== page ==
Runelang: A Summoning Circle Generator

Last time we had Runelang: A Bind Rune Generator. This time, let’s make ‘summoning circles’. Basically, we want to make a circle with stars and other circles inscribed and around the borders with various ‘mystic’ text in the mix. Something like this:

  • generate_summoning_circle
    • random chance of boder
    • random chance of one or more inscribed stars
    • random chance of recurring on the border (calling generate_summoning_circle again)
    • random chance of recurring in the middle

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Runelang: A Bind Rune Generator

Continuing with my Runelang in the Browser series, I had the idea to automatically generate runes. So basically reversing the parsing step, rather than to take what I’ve written and make it look good, to write something that Runelang can parse–and still look good.

In a nutshell, I want to write a series of functions that can recursively call one another to render runes:

  • generate_bind_rune
    • n times generate_bind_rune_arm
      • m times generate bars, circles, and other decrations
      • add a fork at the end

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Runelang: Evaluation

As they say, life is what happens when you’re making other plans. But I’m back, so let’s talk some more about Runelang. In the interest of not dragging on months without finishing, we’re going to go ahead and push through the rest of the project. Onward!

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Runelang: The Parser (Part 2: Expressions)

Earlier this week, we started parsing, getting through groups, nodes, params, and lists. A pretty good start, but it also leaves out two very powerful things (expressions and defines), one of which we absolutely do need to start actually evaluating things: expressions. Since we use them in every param, we pretty much need to know how to parse them, so let’s do it!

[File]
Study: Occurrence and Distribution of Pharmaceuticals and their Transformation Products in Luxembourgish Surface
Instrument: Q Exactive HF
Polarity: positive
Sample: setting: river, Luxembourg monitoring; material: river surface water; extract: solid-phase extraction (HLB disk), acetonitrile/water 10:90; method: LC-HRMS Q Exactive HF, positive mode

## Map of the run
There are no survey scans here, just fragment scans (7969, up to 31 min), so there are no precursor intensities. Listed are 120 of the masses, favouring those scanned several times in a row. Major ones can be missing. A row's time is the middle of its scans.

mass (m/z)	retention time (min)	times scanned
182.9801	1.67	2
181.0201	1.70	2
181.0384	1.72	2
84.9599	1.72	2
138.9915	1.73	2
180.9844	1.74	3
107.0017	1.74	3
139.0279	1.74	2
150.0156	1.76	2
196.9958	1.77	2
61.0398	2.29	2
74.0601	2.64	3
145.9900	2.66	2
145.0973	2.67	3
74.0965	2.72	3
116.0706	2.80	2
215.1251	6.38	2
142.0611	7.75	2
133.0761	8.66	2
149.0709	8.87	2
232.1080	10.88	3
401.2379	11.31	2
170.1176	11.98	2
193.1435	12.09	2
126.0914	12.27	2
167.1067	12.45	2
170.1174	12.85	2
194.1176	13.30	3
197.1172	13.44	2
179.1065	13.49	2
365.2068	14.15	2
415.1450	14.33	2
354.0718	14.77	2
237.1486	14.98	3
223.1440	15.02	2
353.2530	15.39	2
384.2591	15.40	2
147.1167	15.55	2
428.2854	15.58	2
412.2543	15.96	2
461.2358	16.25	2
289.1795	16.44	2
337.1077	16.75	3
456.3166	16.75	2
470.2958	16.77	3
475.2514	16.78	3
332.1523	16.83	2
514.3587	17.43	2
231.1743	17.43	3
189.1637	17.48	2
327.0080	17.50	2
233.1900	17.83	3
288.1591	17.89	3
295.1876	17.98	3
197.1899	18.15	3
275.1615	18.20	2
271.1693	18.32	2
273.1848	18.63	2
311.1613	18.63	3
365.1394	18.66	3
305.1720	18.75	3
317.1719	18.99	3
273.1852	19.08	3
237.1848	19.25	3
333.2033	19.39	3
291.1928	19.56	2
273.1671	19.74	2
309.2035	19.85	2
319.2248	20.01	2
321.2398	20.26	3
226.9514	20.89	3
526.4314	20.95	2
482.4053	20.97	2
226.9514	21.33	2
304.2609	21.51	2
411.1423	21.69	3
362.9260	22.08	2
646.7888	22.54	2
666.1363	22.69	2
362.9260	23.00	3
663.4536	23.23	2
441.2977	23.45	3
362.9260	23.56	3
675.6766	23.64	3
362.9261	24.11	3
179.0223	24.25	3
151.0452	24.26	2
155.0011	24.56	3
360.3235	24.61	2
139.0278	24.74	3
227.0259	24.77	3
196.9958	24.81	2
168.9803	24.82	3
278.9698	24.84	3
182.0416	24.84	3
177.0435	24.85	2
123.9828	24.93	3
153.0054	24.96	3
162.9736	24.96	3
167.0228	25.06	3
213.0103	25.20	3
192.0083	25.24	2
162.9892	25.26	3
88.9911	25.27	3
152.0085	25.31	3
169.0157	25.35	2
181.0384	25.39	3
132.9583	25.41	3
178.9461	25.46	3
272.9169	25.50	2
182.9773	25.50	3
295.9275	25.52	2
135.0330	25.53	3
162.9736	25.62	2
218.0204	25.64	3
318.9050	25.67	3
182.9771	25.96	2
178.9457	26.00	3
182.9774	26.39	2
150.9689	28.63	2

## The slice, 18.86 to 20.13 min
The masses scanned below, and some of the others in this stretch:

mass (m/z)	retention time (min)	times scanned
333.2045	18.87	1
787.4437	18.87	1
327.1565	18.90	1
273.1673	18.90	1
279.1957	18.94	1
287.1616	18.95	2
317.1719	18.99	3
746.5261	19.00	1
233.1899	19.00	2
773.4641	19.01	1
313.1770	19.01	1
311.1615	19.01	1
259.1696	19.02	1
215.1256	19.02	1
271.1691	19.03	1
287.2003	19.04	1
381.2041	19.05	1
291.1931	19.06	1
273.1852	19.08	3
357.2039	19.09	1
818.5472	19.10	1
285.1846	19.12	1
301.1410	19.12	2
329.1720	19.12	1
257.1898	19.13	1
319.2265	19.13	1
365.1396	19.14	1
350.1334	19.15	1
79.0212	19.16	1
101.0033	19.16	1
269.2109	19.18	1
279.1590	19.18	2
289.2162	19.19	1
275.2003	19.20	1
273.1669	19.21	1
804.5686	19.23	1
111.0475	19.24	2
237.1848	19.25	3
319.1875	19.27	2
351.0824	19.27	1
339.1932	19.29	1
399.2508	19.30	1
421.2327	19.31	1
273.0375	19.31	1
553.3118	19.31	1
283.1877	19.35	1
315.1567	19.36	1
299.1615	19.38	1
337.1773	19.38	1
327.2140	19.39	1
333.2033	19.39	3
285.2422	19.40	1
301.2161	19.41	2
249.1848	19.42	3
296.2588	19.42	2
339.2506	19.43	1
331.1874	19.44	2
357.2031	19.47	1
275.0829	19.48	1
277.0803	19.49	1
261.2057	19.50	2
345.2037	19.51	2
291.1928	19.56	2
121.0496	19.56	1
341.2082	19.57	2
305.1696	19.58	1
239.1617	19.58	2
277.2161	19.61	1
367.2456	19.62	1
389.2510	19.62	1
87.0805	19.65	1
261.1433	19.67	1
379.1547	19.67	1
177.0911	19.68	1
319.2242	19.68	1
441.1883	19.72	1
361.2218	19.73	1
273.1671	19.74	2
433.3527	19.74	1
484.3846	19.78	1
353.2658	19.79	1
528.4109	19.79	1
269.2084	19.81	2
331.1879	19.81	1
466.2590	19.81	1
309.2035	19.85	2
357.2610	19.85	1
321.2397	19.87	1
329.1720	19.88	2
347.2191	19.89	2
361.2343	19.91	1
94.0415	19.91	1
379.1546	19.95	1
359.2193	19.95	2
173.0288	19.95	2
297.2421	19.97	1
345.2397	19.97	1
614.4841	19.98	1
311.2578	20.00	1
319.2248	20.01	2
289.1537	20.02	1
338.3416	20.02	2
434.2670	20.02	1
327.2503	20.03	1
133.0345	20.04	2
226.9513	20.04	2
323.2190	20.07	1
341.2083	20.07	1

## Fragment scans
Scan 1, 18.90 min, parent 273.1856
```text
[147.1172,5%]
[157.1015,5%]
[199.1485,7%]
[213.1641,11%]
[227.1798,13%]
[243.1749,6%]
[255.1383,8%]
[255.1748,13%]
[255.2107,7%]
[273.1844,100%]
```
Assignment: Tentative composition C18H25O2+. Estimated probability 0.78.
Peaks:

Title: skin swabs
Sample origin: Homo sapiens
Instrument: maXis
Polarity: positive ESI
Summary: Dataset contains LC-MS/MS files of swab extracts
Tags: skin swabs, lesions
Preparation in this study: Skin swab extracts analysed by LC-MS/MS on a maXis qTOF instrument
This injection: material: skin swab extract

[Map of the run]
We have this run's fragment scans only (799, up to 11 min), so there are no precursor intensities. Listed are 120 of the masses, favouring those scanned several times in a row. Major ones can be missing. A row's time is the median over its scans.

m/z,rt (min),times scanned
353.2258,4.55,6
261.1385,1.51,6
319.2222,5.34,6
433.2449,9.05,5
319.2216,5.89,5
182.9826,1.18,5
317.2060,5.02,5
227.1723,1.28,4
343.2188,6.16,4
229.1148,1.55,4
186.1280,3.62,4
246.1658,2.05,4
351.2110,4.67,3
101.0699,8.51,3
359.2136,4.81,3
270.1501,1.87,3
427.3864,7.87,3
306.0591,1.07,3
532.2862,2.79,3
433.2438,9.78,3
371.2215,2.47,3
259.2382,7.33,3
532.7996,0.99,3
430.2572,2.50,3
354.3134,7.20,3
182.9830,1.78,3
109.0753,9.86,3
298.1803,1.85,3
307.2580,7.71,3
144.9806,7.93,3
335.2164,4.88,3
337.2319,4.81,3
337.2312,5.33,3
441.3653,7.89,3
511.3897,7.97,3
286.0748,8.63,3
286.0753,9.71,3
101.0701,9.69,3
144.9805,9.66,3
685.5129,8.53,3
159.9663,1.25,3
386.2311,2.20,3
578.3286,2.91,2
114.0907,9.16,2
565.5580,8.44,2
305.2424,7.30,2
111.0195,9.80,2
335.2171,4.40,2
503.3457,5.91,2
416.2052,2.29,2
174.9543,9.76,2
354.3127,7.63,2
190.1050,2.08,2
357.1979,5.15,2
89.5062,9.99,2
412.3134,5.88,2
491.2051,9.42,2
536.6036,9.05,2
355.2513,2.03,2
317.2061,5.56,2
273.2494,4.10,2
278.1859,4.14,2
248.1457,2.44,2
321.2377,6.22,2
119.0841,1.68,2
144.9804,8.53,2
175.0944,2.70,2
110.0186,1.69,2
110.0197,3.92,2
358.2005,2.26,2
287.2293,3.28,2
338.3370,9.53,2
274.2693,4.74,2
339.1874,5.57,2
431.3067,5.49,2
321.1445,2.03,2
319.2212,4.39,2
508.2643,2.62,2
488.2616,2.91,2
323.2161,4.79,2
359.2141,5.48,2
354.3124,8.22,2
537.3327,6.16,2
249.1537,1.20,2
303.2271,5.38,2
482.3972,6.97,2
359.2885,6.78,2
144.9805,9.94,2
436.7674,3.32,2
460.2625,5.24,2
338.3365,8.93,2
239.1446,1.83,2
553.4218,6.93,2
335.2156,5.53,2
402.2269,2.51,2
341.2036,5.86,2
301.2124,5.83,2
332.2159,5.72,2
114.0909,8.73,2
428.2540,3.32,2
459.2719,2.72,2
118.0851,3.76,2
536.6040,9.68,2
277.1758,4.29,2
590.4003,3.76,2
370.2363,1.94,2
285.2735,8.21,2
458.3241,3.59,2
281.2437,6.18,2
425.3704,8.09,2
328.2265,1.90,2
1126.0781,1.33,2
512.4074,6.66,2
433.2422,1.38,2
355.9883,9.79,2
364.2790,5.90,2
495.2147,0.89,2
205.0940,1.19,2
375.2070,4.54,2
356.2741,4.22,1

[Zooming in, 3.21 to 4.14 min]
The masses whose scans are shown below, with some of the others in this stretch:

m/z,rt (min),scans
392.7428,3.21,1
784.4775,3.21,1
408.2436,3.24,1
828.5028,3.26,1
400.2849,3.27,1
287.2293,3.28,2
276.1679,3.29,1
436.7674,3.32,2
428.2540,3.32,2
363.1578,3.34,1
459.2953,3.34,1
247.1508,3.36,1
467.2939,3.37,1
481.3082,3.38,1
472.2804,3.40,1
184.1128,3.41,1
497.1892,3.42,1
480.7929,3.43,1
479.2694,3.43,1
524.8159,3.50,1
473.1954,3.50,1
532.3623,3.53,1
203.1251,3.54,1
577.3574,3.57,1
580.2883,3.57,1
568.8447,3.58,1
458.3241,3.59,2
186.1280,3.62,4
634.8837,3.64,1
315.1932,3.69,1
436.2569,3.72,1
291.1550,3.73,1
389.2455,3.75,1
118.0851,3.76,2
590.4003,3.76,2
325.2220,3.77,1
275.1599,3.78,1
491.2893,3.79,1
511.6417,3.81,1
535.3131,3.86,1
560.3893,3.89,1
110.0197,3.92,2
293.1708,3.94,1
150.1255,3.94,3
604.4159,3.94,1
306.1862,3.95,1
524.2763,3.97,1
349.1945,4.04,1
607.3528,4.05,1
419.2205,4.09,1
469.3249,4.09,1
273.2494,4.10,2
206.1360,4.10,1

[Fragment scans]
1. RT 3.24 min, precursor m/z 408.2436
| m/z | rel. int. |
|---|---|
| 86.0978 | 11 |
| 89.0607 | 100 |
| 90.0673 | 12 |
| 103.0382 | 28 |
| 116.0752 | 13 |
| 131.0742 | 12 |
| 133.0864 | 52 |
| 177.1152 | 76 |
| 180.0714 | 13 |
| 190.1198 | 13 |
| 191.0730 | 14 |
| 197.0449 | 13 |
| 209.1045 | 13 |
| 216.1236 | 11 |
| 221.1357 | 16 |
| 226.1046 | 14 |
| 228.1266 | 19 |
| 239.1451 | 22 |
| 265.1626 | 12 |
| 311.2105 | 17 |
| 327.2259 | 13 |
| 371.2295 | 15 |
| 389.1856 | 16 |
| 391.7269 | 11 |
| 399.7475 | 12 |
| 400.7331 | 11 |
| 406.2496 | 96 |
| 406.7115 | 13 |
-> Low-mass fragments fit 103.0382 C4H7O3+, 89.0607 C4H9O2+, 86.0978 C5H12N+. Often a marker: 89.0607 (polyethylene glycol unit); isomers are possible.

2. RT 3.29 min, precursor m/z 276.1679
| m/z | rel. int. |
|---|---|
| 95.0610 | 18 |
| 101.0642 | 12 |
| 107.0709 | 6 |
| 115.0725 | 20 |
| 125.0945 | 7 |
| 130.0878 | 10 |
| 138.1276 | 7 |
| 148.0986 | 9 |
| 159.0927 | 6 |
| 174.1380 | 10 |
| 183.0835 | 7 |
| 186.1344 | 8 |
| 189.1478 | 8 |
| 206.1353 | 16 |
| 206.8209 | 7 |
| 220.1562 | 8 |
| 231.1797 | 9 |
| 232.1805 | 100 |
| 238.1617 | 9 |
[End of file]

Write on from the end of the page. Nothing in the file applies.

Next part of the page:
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Runelang: The Parser (Part 1)

I’m still here! And less sick now.

Last time(s), we described and lexed) Runelang! This time around, let’s take the lexed tokens and go one step further and parse them!

So, how do we go about this? With a recursive descent parser!

  • Start with a list/stream of tokens
  • Using the first k (in a LL(k) parser) elements of the list, identify which sort of object we are parsing (a group / identifier / literal / expression / etc)
  • Call a parsing function for that object type (parseGroup etc) that will:
    • Recursively parse the given object type (this may in turn call more parse functions)
    • Advance the token stream ‘consuming’ any tokens used in this group so the new ‘first’ element is the next object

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Runelang: The Lexer

Let’s LEX!

So this is actually one of the easier parts of a programming language. In this case, we need to turn the raw text of a program into a sequence of tokens / lexemes that will be easier to parse. In this case, we want to:

  • Remove all whitespace and comments
  • Store the row and column with the token to make debugging easier

So let’s do it!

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Runelang: Language Specification

Previously, I wrote a post about making a DSL in Ruby that could render magic circles/runes. It worked pretty well. I could turn things like this:

rune do
    scale 0.9 do 
        circle
        polygon 7
        star 14, 3
        star 7, 2
        children 7, scale: 1/8r, offset: 1 do |i|
            circle
            invert do
                text (0x2641 + i).chr Encoding::UTF_8
            end
        end
    end
    scale 0.15 do
        translate x: -2 do circle; moon 0.45 end
        circle
        translate x: 2 do circle; moon 0.55 end
    end
end

Into this:

But… I decided to completely rewrite it. Now it’s an entirely separate language:

Output

Source

Log (most recent messages first):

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    AoC 2021 Day 25: Cucumbinator

    Source: Sea Cucumber

    Part 1: Load a grid of empty cells (.), east movers (>), and south movers (v). Each step, move all east movers than all south movers (only if they can this iteration). Wrap east/west and north/south. How many steps does it take the movers to get stuck?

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    AoC 2021 Day 11: Octopus Flashinator

    Source: Dumbo Octopus

    Part 1: Simulate a grid of numbers such that on each tick: advance all numbers by 1, any number that increases over 9 will ‘flash’ and add 1 to all neighbors (recursively, but each cell can only flash once) and then reset to 0. Count the number of flashes in the first 100 ticks.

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